The gradual introduction of contaminants and moisture in the air will also cause the CA to thicken over time. There is really only one additional thing you can do to prevent this; buy smaller bottles so they will be used up quicker, hopefully before it thickens too much. Thickened glue doesn’t need to be thrown out; instead, it simply acts like a thicker-viscosity CA glue.
CA Glue as a Finish
I first discovered the idea of using CA glue as a finish while searching for a more durable finish for turned items subject to high wear. I found that the finishes marketed towards woodturners work quickly to build a gloss finish but aren’t as durable as I’d like.

Hard, clear, waterproof ... even reversible with the right solvent. Those are four of the most important properties of a finish. Like any finish, CA requires careful technique for it to be applied successfully. There are many different methods, each suited for specific situations. Regardless of which method you use, you will end up with a resilient finish. Once the finish is applied, rub it out to achieve either a wet look or a finish as matte as bare wood. I usually apply two or three coats for a gloss finish and four and five coats for a satin finish.
Like many finishes, CA glues give off strong fumes so good ventilation is a must. Low-odour CA glues are available but cost roughly twice as much as the regular version, so I would use them only if the fumes are an issue. Unlike other finishes, CA is a strong, fast-setting adhesive so you must be a little more careful when applying it. You can protect your hands by wearing polyethylene gloves, which CA glue won’t stick to. Although nitrile and latex gloves are more commonly available, they are poor substitutes.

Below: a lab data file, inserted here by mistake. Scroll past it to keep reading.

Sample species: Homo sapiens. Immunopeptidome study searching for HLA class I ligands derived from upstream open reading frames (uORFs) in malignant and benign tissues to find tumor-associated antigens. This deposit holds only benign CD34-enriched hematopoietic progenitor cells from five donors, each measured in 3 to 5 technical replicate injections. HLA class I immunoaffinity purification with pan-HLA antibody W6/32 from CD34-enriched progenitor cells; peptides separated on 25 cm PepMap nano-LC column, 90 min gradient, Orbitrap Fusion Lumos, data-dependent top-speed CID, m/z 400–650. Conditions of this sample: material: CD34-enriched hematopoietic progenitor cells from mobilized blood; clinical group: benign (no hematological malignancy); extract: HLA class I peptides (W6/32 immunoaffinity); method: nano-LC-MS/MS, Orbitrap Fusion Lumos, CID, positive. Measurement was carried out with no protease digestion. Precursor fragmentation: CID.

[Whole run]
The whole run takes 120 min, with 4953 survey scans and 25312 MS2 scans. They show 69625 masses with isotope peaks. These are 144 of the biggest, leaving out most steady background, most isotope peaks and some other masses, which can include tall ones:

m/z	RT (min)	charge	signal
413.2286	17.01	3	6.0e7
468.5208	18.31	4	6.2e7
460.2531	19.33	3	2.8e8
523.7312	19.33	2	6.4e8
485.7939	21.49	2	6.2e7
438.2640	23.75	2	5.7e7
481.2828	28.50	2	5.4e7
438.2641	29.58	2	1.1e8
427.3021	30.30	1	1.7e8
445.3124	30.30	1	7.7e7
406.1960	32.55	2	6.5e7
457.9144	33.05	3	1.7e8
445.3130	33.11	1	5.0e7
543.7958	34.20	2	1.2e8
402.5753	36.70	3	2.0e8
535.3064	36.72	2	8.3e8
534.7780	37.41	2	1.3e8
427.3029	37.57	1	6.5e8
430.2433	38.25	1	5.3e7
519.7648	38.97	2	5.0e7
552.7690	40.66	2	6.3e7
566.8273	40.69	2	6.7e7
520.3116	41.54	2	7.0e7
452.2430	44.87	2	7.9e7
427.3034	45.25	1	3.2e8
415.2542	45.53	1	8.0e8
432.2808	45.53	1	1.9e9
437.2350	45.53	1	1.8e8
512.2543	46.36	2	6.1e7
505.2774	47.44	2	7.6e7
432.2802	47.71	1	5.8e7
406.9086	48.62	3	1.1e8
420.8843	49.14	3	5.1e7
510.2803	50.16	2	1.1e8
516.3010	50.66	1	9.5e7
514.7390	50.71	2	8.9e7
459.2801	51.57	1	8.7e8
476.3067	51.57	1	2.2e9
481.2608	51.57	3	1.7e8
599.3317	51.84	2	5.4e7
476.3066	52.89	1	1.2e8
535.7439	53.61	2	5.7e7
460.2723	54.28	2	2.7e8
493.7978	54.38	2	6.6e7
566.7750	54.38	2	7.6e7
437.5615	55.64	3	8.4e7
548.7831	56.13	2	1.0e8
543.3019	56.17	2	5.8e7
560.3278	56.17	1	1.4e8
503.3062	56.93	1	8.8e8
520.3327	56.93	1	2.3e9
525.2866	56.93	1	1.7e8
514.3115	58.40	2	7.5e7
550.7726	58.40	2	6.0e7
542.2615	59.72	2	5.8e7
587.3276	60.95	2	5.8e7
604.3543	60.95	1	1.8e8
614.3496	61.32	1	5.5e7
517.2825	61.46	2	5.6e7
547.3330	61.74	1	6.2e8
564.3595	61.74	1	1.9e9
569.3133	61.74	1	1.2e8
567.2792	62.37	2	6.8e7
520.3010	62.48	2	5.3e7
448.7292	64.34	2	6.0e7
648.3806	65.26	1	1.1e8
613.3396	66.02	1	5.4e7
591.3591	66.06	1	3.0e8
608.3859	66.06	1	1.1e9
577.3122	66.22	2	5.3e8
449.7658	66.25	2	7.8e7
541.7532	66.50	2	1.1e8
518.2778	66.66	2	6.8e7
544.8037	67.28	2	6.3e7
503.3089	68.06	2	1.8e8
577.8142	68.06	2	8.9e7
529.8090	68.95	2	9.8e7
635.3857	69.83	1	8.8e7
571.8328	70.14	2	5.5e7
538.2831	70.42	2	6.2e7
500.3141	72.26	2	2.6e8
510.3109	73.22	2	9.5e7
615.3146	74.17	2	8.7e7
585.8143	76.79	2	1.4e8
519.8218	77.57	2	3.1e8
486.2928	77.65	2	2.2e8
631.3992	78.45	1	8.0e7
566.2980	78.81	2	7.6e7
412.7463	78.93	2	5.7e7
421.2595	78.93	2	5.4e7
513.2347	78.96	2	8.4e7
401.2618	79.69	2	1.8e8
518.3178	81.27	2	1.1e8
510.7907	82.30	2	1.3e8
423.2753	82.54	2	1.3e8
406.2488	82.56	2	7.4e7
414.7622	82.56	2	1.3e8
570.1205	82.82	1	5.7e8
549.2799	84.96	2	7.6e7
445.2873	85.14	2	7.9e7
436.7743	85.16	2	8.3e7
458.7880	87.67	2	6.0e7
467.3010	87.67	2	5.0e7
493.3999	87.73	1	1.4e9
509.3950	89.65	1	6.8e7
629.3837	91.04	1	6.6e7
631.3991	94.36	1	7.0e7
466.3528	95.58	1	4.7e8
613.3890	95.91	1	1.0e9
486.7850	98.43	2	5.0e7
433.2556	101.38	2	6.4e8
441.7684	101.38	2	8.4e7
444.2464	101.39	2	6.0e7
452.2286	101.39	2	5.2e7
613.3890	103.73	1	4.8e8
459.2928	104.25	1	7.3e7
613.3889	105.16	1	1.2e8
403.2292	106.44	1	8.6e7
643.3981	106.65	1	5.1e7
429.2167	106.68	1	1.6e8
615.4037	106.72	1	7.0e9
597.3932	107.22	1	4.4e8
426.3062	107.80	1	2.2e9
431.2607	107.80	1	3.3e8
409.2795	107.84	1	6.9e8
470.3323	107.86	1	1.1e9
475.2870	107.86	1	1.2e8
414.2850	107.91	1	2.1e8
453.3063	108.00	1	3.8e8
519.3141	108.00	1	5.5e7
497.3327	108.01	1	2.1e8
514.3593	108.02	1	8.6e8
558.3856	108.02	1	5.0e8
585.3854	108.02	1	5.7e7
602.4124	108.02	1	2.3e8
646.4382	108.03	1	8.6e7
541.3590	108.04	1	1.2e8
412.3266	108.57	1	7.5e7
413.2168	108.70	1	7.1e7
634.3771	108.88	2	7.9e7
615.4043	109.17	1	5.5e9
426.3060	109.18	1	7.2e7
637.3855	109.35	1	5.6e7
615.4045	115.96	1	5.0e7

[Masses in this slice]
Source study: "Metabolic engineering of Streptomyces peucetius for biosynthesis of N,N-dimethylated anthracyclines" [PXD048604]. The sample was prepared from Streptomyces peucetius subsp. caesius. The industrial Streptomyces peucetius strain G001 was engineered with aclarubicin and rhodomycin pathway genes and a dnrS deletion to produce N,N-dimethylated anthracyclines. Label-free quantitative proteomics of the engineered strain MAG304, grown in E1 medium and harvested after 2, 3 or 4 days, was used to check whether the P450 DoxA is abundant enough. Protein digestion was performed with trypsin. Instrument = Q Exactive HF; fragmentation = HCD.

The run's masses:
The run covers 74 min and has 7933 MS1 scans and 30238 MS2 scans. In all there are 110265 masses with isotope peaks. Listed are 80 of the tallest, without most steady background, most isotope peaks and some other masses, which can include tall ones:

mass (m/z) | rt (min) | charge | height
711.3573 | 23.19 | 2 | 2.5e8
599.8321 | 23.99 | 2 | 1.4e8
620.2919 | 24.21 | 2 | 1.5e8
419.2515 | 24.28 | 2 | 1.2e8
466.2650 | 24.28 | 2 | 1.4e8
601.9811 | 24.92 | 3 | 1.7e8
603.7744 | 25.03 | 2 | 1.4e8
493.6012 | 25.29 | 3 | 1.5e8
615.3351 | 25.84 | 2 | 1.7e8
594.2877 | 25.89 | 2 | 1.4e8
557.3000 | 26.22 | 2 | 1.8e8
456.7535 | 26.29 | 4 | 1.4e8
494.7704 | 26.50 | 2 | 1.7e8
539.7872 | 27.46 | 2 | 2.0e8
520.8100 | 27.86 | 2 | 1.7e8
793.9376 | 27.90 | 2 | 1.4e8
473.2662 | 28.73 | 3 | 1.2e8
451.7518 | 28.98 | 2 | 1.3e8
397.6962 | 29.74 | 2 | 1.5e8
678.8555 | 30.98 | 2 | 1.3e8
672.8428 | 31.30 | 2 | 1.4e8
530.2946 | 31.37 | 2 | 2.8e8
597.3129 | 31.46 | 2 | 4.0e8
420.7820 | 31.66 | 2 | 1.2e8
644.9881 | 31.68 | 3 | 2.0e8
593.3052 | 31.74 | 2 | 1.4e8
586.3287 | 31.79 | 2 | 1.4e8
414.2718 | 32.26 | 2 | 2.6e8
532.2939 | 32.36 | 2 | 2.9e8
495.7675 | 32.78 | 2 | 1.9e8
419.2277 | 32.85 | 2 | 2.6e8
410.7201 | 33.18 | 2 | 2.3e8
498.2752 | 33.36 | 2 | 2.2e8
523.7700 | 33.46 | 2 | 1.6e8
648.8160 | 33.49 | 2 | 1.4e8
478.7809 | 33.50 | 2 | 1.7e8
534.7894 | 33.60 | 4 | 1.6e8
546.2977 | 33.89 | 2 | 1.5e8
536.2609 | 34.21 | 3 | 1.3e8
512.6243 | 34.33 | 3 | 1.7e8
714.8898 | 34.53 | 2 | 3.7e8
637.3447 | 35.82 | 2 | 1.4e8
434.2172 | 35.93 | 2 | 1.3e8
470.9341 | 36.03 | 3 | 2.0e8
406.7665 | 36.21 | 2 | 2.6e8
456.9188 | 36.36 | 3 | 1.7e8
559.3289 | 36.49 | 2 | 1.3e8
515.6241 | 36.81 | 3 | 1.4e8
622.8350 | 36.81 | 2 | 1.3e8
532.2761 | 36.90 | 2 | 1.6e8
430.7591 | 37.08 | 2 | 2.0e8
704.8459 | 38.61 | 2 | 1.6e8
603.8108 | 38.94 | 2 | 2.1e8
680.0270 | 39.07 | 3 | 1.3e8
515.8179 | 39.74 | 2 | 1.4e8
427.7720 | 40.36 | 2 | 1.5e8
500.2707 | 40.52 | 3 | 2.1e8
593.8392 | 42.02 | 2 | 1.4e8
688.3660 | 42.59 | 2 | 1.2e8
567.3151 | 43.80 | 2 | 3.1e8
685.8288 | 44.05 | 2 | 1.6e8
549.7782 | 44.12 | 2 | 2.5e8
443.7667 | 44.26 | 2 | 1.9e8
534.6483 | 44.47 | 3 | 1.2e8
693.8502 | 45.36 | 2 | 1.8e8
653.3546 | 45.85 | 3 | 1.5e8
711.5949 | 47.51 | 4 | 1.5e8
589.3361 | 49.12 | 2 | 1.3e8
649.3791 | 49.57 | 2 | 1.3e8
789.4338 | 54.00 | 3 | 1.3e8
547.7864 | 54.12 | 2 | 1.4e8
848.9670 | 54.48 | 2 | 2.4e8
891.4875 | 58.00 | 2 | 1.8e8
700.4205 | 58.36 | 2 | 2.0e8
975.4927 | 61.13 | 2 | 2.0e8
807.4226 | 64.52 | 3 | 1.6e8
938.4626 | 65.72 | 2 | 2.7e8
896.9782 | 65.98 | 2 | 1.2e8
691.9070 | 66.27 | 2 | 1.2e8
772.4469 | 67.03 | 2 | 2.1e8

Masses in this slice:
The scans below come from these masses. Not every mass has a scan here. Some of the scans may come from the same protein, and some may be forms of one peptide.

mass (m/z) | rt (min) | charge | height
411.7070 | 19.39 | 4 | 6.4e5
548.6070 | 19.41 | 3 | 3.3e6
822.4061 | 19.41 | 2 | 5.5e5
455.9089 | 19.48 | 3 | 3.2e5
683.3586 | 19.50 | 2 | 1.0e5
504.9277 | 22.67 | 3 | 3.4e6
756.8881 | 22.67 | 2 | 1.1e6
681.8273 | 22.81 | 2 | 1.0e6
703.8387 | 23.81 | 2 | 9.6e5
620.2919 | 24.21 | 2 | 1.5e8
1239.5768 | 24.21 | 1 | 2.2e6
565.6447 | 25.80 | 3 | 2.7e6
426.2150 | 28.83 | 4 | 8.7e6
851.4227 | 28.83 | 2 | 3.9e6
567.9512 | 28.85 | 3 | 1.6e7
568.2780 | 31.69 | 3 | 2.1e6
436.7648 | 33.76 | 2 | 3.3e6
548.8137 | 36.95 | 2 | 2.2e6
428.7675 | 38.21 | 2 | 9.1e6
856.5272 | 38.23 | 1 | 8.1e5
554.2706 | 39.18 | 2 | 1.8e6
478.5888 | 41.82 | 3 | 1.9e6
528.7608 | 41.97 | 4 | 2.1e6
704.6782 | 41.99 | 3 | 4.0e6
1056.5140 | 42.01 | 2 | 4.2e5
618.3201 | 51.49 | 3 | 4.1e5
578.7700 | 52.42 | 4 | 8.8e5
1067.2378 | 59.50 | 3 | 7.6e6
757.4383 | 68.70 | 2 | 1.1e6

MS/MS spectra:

On unadorned spindles like your average pen barrel, I use thin CA, one polyethylene glove, and a scrap of plain white note paper roughly 2"x 3". After sanding, I remove any sanding dust with a cloth dampened with methyl hydrate. Then I put the glove on my right hand and hold the paper, folded in half, ready for application. With my left hand, I add two drops of CA to the paper and apply it to the workpiece, quickly sliding the paper along the axis of the lathe while rotating the lathe’s hand wheel with my left hand. I continue until I’ve made it all the way around or when I start to feel the paper dragging. When you feel the drag, it means the CA is starting to set and if you continue to spread it, you will end up with smears that will have to be sanded back later.